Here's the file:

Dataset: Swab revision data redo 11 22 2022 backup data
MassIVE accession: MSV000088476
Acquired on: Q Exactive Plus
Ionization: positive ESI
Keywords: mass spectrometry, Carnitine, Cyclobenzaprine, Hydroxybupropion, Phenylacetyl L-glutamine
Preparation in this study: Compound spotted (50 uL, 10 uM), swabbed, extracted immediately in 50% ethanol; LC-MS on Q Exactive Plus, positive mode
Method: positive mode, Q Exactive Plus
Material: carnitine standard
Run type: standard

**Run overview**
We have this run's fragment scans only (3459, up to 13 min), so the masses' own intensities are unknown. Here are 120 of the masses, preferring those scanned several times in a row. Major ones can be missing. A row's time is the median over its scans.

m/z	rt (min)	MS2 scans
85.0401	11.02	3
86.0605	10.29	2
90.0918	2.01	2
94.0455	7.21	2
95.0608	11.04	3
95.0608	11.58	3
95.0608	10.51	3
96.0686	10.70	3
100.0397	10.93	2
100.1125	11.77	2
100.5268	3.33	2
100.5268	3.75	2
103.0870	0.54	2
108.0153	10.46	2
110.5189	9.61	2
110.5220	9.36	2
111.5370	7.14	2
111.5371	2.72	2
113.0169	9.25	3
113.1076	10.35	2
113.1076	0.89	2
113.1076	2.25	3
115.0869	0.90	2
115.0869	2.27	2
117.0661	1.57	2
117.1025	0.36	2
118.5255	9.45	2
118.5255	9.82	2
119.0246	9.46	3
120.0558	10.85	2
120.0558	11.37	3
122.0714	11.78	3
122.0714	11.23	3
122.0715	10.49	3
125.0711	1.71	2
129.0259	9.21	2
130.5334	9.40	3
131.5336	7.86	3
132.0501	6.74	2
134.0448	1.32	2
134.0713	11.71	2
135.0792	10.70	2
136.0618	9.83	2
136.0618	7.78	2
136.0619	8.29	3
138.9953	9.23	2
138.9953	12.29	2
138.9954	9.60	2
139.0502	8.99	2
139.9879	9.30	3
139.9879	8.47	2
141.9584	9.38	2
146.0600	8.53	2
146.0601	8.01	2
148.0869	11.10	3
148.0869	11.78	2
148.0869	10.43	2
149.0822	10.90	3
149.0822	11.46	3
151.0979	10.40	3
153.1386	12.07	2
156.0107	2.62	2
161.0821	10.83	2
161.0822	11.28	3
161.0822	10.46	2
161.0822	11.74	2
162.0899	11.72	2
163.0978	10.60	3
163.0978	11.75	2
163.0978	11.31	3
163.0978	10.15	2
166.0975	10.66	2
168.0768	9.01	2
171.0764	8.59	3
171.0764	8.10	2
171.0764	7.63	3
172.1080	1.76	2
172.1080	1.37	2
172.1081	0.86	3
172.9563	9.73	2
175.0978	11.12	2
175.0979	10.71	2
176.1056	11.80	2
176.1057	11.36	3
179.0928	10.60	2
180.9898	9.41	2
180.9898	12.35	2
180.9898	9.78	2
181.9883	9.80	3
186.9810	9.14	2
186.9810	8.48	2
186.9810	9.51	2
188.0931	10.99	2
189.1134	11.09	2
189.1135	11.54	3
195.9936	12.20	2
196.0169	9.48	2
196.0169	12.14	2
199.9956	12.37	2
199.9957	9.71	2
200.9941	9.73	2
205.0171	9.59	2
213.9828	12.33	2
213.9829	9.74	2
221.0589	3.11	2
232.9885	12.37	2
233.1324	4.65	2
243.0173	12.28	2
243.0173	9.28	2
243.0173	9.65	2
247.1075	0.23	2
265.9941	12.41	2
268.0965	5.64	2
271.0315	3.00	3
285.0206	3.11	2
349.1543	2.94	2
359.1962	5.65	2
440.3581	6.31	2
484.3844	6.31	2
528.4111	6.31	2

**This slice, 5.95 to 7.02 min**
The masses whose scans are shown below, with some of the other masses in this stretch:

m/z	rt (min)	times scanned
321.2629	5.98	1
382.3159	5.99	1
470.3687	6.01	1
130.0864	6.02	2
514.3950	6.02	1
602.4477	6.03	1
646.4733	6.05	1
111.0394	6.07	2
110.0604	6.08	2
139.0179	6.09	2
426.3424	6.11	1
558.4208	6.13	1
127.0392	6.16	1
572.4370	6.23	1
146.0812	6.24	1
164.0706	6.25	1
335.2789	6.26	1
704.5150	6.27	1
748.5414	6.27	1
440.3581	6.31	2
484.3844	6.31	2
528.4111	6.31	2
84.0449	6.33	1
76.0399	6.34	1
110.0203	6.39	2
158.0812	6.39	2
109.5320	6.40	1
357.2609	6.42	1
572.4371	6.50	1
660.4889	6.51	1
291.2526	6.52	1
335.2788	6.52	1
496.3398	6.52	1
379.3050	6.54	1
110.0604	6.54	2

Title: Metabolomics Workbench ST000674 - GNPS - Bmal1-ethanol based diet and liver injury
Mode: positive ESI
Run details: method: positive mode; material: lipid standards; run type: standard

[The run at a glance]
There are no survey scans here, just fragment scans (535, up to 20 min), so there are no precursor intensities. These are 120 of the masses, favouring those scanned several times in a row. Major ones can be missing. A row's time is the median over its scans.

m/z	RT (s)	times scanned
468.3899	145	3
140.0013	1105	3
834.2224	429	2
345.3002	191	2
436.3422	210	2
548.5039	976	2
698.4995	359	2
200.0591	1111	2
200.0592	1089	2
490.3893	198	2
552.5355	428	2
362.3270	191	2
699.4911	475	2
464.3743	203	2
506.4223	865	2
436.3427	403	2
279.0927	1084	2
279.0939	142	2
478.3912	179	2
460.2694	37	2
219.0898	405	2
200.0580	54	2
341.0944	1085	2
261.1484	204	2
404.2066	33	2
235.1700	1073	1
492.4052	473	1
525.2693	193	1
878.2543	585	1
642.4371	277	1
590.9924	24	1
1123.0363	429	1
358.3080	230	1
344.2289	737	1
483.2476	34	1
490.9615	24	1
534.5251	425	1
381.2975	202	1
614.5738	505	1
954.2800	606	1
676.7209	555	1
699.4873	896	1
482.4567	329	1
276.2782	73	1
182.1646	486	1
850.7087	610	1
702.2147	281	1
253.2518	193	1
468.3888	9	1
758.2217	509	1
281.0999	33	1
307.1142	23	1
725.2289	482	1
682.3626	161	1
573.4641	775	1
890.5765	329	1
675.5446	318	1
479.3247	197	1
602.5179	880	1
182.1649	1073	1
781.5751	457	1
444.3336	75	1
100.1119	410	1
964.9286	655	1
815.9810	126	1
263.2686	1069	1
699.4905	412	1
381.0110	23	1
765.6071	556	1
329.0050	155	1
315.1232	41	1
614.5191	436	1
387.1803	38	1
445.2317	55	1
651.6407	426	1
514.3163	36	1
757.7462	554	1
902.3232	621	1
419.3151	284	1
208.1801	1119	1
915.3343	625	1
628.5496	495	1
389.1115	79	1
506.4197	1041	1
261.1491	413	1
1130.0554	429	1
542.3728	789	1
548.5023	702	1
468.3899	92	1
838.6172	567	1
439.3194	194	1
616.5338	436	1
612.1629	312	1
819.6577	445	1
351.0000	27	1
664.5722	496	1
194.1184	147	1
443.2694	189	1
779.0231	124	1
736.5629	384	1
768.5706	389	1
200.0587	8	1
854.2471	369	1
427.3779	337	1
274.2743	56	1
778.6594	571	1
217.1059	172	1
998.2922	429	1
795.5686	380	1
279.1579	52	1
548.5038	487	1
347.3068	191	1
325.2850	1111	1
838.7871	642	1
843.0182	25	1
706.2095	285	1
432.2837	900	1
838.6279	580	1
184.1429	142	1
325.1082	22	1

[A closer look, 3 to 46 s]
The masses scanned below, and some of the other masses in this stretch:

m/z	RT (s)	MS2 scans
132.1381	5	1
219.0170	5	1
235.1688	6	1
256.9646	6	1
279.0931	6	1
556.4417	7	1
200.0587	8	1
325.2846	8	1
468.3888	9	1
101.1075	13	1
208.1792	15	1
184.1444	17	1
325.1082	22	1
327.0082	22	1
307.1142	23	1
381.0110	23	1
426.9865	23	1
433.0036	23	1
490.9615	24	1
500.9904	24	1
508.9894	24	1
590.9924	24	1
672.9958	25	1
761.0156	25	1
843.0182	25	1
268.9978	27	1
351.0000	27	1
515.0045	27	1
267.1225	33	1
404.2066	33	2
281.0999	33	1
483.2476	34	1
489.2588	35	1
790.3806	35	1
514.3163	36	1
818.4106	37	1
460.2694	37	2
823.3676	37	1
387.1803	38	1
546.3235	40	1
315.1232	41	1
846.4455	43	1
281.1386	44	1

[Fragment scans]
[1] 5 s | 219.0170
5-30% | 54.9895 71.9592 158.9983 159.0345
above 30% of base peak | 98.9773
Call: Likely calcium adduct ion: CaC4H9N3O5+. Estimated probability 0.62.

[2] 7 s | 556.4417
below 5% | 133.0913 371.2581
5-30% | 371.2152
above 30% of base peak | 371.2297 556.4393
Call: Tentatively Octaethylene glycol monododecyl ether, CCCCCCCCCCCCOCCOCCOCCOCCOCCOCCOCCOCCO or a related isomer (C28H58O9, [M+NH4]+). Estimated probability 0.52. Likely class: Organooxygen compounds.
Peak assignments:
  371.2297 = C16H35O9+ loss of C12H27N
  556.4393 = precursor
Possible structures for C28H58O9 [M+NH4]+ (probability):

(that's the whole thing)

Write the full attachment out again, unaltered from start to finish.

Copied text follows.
Dataset: Swab revision data redo 11 22 2022 backup data
MassIVE accession: MSV000088476
Acquired on: Q Exactive Plus
Ionization: positive ESI
Keywords: mass spectrometry, Carnitine, Cyclobenzaprine, Hydroxybupropion, Phenylacetyl L-glutamine
Preparation in this study: Compound spotted (50 uL, 10 uM), swabbed, extracted immediately in 50% ethanol; LC-MS on Q Exactive Plus, positive mode
Method: positive mode, Q Exactive Plus
Material: carnitine standard
Run type: standard

**Run overview**
We have this run's fragment scans only (3459, up to 13 min), so the masses' own intensities are unknown. Here are 120 of the masses, preferring those scanned several times in a row. Major ones can be missing. A row's time is the median over its scans.

m/z	rt (min)	MS2 scans
85.0401	11.02	3
86.0605	10.29	2
90.0918	2.01	2
94.0455	7.21	2
95.0608	11.04	3
95.0608	11.58	3
95.0608	10.51	3
96.0686	10.70	3
100.0397	10.93	2
100.1125	11.77	2
100.5268	3.33	2
100.5268	3.75	2
103.0870	0.54	2
108.0153	10.46	2
110.5189	9.61	2
110.5220	9.36	2
111.5370	7.14	2
111.5371	2.72	2
113.0169	9.25	3
113.1076	10.35	2
113.1076	0.89	2
113.1076	2.25	3
115.0869	0.90	2
115.0869	2.27	2
117.0661	1.57	2
117.1025	0.36	2
118.5255	9.45	2
118.5255	9.82	2
119.0246	9.46	3
120.0558	10.85	2
120.0558	11.37	3
122.0714	11.78	3
122.0714	11.23	3
122.0715	10.49	3
125.0711	1.71	2
129.0259	9.21	2
130.5334	9.40	3
131.5336	7.86	3
132.0501	6.74	2
134.0448	1.32	2
134.0713	11.71	2
135.0792	10.70	2
136.0618	9.83	2
136.0618	7.78	2
136.0619	8.29	3
138.9953	9.23	2
138.9953	12.29	2
138.9954	9.60	2
139.0502	8.99	2
139.9879	9.30	3
139.9879	8.47	2
141.9584	9.38	2
146.0600	8.53	2
146.0601	8.01	2
148.0869	11.10	3
148.0869	11.78	2
148.0869	10.43	2
149.0822	10.90	3
149.0822	11.46	3
151.0979	10.40	3
153.1386	12.07	2
156.0107	2.62	2
161.0821	10.83	2
161.0822	11.28	3
161.0822	10.46	2
161.0822	11.74	2
162.0899	11.72	2
163.0978	10.60	3
163.0978	11.75	2
163.0978	11.31	3
163.0978	10.15	2
166.0975	10.66	2
168.0768	9.01	2
171.0764	8.59	3
171.0764	8.10	2
171.0764	7.63	3
172.1080	1.76	2
172.1080	1.37	2
172.1081	0.86	3
172.9563	9.73	2
175.0978	11.12	2
175.0979	10.71	2
176.1056	11.80	2
176.1057	11.36	3
179.0928	10.60	2
180.9898	9.41	2
180.9898	12.35	2
180.9898	9.78	2
181.9883	9.80	3
186.9810	9.14	2
186.9810	8.48	2
186.9810	9.51	2
188.0931	10.99	2
189.1134	11.09	2
189.1135	11.54	3
195.9936	12.20	2
196.0169	9.48	2
196.0169	12.14	2
199.9956	12.37	2
199.9957	9.71	2
200.9941	9.73	2
205.0171	9.59	2
213.9828	12.33	2
213.9829	9.74	2
221.0589	3.11	2
232.9885	12.37	2
233.1324	4.65	2
243.0173	12.28	2
243.0173	9.28	2
243.0173	9.65	2
247.1075	0.23	2
265.9941	12.41	2
268.0965	5.64	2
271.0315	3.00	3
285.0206	3.11	2
349.1543	2.94	2
359.1962	5.65	2
440.3581	6.31	2
484.3844	6.31	2
528.4111	6.31	2

**This slice, 5.95 to 7.02 min**
The masses whose scans are shown below, with some of the other masses in this stretch:

m/z	rt (min)	times scanned
321.2629	5.98	1
382.3159	5.99	1
470.3687	6.01	1
130.0864	6.02	2
514.3950	6.02	1
602.4477	6.03	1
646.4733	6.05	1
111.0394	6.07	2
110.0604	6.08	2
139.0179	6.09	2
426.3424	6.11	1
558.4208	6.13	1
127.0392	6.16	1
572.4370	6.23	1
146.0812	6.24	1
164.0706	6.25	1
335.2789	6.26	1
704.5150	6.27	1
748.5414	6.27	1
440.3581	6.31	2
484.3844	6.31	2
528.4111	6.31	2
84.0449	6.33	1
76.0399	6.34	1
110.0203	6.39	2
158.0812	6.39	2
109.5320	6.40	1
357.2609	6.42	1
572.4371	6.50	1
660.4889	6.51	1
291.2526	6.52	1
335.2788	6.52	1
496.3398	6.52	1
379.3050	6.54	1
110.0604	6.54	2

Title: Metabolomics Workbench ST000674 - GNPS - Bmal1-ethanol based diet and liver injury
Mode: positive ESI
Run details: method: positive mode; material: lipid standards; run type: standard

[The run at a glance]
There are no survey scans here, just fragment scans (535, up to 20 min), so there are no precursor intensities. These are 120 of the masses, favouring those scanned several times in a row. Major ones can be missing. A row's time is the median over its scans.

m/z	RT (s)	times scanned
468.3899	145	3
140.0013	1105	3
834.2224	429	2
345.3002	191	2
436.3422	210	2
548.5039	976	2
698.4995	359	2
200.0591	1111	2
200.0592	1089	2
490.3893	198	2
552.5355	428	2
362.3270	191	2
699.4911	475	2
464.3743	203	2
506.4223	865	2
436.3427	403	2
279.0927	1084	2
279.0939	142	2
478.3912	179	2
460.2694	37	2
219.0898	405	2
200.0580	54	2
341.0944	1085	2
261.1484	204	2
404.2066	33	2
235.1700	1073	1
492.4052	473	1
525.2693	193	1
878.2543	585	1
642.4371	277	1
590.9924	24	1
1123.0363	429	1
358.3080	230	1
344.2289	737	1
483.2476	34	1
490.9615	24	1
534.5251	425	1
381.2975	202	1
614.5738	505	1
954.2800	606	1
676.7209	555	1
699.4873	896	1
482.4567	329	1
276.2782	73	1
182.1646	486	1
850.7087	610	1
702.2147	281	1
253.2518	193	1
468.3888	9	1
758.2217	509	1
281.0999	33	1
307.1142	23	1
725.2289	482	1
682.3626	161	1
573.4641	775	1
890.5765	329	1
675.5446	318	1
479.3247	197	1
602.5179	880	1
182.1649	1073	1
781.5751	457	1
444.3336	75	1
100.1119	410	1
964.9286	655	1
815.9810	126	1
263.2686	1069	1
699.4905	412	1
381.0110	23	1
765.6071	556	1
329.0050	155	1
315.1232	41	1
614.5191	436	1
387.1803	38	1
445.2317	55	1
651.6407	426	1
514.3163	36	1
757.7462	554	1
902.3232	621	1
419.3151	284	1
208.1801	1119	1
915.3343	625	1
628.5496	495	1
389.1115	79	1
506.4197	1041	1
261.1491	413	1
1130.0554	429	1
542.3728	789	1
548.5023	702	1
468.3899	92	1
838.6172	567	1
439.3194	194	1
616.5338	436	1
612.1629	312	1
819.6577	445	1
351.0000	27	1
664.5722	496	1
194.1184	147	1
443.2694	189	1
779.0231	124	1
736.5629	384	1
768.5706	389	1
200.0587	8	1
854.2471	369	1
427.3779	337	1
274.2743	56	1
778.6594	571	1
217.1059	172	1
998.2922	429	1
795.5686	380	1
279.1579	52	1
548.5038	487	1
347.3068	191	1
325.2850	1111	1
838.7871	642	1
843.0182	25	1
706.2095	285	1
432.2837	900	1
838.6279	580	1
184.1429	142	1
325.1082	22	1

[A closer look, 3 to 46 s]
The masses scanned below, and some of the other masses in this stretch:

m/z	RT (s)	MS2 scans
132.1381	5	1
219.0170	5	1
235.1688	6	1
256.9646	6	1
279.0931	6	1
556.4417	7	1
200.0587	8	1
325.2846	8	1
468.3888	9	1
101.1075	13	1
208.1792	15	1
184.1444	17	1
325.1082	22	1
327.0082	22	1
307.1142	23	1
381.0110	23	1
426.9865	23	1
433.0036	23	1
490.9615	24	1
500.9904	24	1
508.9894	24	1
590.9924	24	1
672.9958	25	1
761.0156	25	1
843.0182	25	1
268.9978	27	1
351.0000	27	1
515.0045	27	1
267.1225	33	1
404.2066	33	2
281.0999	33	1
483.2476	34	1
489.2588	35	1
790.3806	35	1
514.3163	36	1
818.4106	37	1
460.2694	37	2
823.3676	37	1
387.1803	38	1
546.3235	40	1
315.1232	41	1
846.4455	43	1
281.1386	44	1

[Fragment scans]
[1] 5 s | 219.0170
5-30% | 54.9895 71.9592 158.9983 159.0345
above 30% of base peak | 98.9773
Call: Likely calcium adduct ion: CaC4H9N3O5+. Estimated probability 0.62.

[2] 7 s | 556.4417
below 5% | 133.0913 371.2581
5-30% | 371.2152
above 30% of base peak | 371.2297 556.4393
Call: Tentatively Octaethylene glycol monododecyl ether, CCCCCCCCCCCCOCCOCCOCCOCCOCCOCCOCCOCCO or a related isomer (C28H58O9, [M+NH4]+). Estimated probability 0.52. Likely class: Organooxygen compounds.
Peak assignments:
  371.2297 = C16H35O9+ loss of C12H27N
  556.4393 = precursor
Possible structures for C28H58O9 [M+NH4]+ (probability):